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Cynthia Marshall: For the Sisterhood

In the 25 minutes Cynthia Marshall sat next to Mark Cuban during a news conference earlier this year, the then-interim (now officially full-time) Dallas Mavericks CEO was able to accomplish what few have succeeded in doing with the longtime team owner.

She kept the usually outspoken Cuban quiet.

Marshall appeared in complete control during her first public appearance in her new position. Her goal: to clean up the environment surrounding the Mavericks, whose alleged culture of sexual harassment and domestic violence was outlined in a damning Sports Illustrated article in February. Marshall thanked all the women who spoke out in last week’s report and vowed to make the Mavericks’ workplace a model for other companies to follow.

“I know a lot of this is in the past, and let me make it clear — if it’s in the present, it won’t stay,” Marshall said. “Because my brand is attached to it now.”

“I’m doing this, obviously, because a very passionate and heartfelt plea was made,” Marshall said. “It’s also personal. … I want to do it for the sisterhood.”

Marshall began work at AT&T in 1981, shortly after graduating from the University of California, Berkeley, with a degree in business administration and human resources management.

After rising through the ranks, Marshall was named the president of AT&T in North Carolina in 2007, and in 2012 she was promoted to senior vice president of human resources/chief diversity officer for the national office.

In 2015, Marshall was named one of the “50 Most Powerful Women in Corporate America” by Black Enterprise.

She left AT&T in 2017 to start her own consulting firm.

A female boss once told Marshall she was too ethnic because she wore braids and red shoes with heels. That night, Marshall took out her braids and purchased a pair of neutral shoes. It’s a decision that she regretted, as she told a group of women at the Berkeley Women’s Empowerment Day to “stand your ground and be your authentic self.”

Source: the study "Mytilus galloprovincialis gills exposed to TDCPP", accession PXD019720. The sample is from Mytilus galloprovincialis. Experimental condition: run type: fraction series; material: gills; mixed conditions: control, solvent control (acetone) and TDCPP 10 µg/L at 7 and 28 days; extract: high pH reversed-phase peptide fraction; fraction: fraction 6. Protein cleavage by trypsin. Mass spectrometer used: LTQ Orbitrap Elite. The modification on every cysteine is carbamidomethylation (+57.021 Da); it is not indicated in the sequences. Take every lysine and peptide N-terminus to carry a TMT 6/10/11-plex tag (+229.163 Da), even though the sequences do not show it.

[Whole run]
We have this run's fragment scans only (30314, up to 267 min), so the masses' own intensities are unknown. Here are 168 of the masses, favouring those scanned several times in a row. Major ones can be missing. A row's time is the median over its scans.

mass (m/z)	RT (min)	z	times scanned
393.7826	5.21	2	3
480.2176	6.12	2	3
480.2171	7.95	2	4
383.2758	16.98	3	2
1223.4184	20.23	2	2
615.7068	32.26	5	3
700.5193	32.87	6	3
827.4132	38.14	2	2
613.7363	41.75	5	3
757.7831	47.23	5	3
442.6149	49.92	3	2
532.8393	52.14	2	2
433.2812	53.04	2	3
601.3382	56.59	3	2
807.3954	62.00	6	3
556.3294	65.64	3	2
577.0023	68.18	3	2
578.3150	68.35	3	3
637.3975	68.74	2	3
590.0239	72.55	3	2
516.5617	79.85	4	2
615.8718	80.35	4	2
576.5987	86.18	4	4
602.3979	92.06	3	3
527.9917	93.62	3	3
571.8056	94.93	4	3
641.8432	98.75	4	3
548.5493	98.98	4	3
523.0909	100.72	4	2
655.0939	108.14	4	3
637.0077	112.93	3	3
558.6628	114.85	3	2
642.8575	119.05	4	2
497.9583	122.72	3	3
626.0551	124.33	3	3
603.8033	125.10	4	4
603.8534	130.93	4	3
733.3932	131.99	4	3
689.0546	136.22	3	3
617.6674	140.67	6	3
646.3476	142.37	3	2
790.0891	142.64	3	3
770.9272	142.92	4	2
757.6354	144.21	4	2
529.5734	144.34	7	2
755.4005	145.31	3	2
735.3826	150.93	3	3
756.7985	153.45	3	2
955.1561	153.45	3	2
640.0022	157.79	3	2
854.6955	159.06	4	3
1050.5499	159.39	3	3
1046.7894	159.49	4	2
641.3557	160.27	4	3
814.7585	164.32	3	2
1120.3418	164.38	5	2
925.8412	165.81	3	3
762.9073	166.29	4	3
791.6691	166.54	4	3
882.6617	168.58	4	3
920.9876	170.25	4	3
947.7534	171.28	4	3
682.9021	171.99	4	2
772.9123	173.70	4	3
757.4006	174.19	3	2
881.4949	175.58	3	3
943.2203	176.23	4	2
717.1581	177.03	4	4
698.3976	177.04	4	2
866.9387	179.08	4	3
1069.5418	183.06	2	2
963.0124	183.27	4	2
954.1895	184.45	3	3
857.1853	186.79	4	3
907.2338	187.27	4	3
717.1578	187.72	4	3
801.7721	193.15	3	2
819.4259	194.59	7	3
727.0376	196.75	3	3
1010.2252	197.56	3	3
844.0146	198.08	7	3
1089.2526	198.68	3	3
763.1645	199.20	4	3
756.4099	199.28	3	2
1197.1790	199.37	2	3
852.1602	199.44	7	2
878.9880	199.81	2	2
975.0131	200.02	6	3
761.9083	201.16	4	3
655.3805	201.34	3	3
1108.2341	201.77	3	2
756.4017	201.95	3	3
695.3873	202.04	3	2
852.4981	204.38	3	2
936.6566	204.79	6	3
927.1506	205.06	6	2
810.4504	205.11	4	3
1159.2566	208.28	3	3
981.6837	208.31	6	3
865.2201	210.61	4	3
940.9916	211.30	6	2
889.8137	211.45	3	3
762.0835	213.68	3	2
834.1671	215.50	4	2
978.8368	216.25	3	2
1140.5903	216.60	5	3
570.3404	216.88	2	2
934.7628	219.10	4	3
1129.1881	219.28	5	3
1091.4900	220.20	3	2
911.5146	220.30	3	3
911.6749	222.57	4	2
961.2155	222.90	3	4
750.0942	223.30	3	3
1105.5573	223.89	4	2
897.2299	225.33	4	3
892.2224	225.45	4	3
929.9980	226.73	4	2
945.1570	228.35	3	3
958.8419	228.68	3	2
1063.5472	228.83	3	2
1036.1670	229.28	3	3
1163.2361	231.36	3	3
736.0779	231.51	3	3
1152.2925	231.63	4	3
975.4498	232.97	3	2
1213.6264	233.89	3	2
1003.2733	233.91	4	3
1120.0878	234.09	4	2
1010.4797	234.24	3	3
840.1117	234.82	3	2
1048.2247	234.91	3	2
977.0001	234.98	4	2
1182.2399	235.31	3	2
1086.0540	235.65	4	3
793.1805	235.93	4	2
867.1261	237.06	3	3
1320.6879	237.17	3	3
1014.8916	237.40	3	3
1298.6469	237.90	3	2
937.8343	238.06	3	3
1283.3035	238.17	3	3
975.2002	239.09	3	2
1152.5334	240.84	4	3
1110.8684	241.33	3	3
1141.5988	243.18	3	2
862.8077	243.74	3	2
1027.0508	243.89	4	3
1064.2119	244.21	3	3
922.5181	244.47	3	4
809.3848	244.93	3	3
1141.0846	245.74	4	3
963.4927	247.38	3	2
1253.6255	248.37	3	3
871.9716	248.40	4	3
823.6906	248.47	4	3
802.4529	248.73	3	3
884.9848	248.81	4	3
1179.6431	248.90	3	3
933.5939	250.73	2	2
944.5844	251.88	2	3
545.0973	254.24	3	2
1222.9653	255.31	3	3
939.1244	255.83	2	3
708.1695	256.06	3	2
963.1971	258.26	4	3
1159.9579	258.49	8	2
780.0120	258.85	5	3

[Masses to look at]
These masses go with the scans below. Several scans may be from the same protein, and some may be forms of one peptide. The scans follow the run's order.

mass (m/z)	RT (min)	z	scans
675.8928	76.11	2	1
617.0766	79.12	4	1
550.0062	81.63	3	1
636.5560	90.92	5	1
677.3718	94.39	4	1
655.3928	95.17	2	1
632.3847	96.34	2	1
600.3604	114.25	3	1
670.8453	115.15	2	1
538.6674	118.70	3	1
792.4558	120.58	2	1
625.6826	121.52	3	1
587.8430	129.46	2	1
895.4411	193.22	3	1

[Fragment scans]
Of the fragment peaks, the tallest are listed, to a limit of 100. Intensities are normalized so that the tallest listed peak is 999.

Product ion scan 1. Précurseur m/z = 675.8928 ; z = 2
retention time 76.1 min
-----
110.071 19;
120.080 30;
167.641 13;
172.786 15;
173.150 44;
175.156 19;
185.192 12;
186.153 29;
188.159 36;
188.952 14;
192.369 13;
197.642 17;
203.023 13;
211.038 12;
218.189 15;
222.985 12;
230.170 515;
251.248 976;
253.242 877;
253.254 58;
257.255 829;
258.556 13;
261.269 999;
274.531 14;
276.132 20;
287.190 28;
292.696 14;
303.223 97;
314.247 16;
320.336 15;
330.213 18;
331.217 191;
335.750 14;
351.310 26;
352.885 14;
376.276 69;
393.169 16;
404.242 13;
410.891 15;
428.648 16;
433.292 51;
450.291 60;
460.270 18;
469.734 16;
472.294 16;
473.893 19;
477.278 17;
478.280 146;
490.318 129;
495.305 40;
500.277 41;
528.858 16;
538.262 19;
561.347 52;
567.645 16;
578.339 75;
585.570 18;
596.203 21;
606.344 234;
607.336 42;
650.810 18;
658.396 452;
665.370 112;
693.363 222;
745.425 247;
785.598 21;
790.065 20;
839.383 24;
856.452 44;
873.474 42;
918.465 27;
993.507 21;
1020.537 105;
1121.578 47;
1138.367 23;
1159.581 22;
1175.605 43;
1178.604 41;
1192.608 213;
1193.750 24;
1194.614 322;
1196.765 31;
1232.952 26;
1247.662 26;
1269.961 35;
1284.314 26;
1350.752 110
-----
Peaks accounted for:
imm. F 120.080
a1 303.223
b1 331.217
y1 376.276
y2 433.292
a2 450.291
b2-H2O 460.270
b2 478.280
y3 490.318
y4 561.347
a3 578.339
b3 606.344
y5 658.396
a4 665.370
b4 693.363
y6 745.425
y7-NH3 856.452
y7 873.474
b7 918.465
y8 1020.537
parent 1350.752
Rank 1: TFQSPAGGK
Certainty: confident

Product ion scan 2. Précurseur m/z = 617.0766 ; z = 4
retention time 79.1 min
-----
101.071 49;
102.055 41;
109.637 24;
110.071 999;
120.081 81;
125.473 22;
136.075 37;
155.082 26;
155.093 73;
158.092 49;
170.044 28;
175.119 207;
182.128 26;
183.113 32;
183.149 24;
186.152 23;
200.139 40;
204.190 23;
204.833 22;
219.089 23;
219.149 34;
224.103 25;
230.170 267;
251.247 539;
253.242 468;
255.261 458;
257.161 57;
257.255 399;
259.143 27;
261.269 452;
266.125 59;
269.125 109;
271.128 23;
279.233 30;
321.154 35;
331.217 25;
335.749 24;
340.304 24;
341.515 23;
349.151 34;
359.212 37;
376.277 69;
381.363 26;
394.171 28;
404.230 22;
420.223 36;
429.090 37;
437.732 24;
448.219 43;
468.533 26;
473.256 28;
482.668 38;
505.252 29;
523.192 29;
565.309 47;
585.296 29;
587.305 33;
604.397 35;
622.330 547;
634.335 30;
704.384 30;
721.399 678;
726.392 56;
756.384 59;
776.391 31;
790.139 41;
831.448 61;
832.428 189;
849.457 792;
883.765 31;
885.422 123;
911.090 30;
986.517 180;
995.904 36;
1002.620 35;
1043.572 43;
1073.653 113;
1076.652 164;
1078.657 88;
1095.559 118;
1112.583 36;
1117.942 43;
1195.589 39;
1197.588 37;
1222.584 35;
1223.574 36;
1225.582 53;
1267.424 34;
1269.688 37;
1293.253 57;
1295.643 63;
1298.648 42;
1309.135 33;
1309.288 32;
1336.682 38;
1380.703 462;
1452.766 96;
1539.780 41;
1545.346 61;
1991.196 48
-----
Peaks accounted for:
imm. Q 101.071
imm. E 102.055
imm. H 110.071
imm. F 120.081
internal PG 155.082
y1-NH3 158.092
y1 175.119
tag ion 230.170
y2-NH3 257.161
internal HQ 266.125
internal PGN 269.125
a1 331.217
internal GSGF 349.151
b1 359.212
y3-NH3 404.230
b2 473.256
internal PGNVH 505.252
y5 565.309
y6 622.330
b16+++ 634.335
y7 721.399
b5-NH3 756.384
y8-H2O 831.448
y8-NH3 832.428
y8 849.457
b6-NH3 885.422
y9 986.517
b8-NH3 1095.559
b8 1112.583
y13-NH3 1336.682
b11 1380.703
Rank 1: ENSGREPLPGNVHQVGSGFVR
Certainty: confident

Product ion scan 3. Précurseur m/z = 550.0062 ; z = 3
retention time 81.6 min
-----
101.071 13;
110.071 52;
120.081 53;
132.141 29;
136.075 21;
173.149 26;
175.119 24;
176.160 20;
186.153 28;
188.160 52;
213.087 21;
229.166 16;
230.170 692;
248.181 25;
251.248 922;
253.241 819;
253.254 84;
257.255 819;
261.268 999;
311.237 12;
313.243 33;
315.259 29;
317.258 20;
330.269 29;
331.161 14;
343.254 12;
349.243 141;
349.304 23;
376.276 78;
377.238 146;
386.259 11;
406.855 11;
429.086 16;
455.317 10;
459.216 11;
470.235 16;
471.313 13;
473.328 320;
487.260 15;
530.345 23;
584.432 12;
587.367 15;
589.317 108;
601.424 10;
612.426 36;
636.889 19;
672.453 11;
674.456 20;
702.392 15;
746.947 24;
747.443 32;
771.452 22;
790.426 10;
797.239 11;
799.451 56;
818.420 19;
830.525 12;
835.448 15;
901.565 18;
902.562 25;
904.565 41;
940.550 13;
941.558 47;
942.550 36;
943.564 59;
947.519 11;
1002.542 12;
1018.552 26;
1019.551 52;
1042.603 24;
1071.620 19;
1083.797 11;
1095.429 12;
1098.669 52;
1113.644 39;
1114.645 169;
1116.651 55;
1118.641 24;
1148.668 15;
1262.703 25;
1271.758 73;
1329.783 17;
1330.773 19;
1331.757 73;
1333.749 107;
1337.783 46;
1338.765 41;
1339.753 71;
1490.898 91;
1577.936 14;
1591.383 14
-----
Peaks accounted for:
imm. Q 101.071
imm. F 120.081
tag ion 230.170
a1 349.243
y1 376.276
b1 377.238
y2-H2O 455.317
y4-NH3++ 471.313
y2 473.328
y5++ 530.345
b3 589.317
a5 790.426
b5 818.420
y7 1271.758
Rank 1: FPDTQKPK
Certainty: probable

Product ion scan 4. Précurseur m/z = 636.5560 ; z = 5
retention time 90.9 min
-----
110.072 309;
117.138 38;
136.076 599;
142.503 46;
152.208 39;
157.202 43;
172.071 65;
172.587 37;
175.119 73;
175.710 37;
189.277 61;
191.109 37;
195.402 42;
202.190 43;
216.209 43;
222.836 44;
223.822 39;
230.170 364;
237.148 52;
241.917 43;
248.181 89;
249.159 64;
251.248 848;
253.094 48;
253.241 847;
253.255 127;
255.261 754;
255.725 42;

As she tells the story in an AT&T promotional video, Marshall was 11 when a teenager confronted her father at the front door of their public housing in Northern California. Instead of staying in a back room with her siblings, Marshall was curious.

“I came to the front door and saw a young man point a pistol down, actually toward me,” she said. “My father responded in self-defense. Fortunately, it wasn’t fatal.” Marshall said the family was sequestered in the house for their own safety. When she returned to school, a uniformed police officer escorted her.

The violence continued at home. Marshall was once hit so hard by her father that he broke her nose. The relationship was so abusive that the family was forced to leave the house. When they returned, everything was gone except for a mattress.

“He said we’d be hookers on the street without him,” Marshall, who was 15 at the time, said. “At 15 years old, I responded, ‘No, we’re going to be the first in the family to go to college’ … and that I was ‘going to be the president of something’ one day.”

Marshall received a full scholarship to UC-Berkeley. During her first week of college, she received a call from her boyfriend, who told her he was transferring from Fresno Community College to San Francisco State to be closer to her. Marshall’s response was, “I’ll call you when I graduate.”

“I told him I have to focus. I told him I don’t have time for some smooth-talking cutie who wants to play when I need to study.” She kept her word and called him on her graduation day, inviting him to a party. He told her that he could not come because he was engaged.

Marshall was able to persuade him to attend her celebration.

“I’ve been married to that man for almost 30 years,” Marshall said of her husband, Kenneth. “I told him, ‘You were that close to missing your blessing.’”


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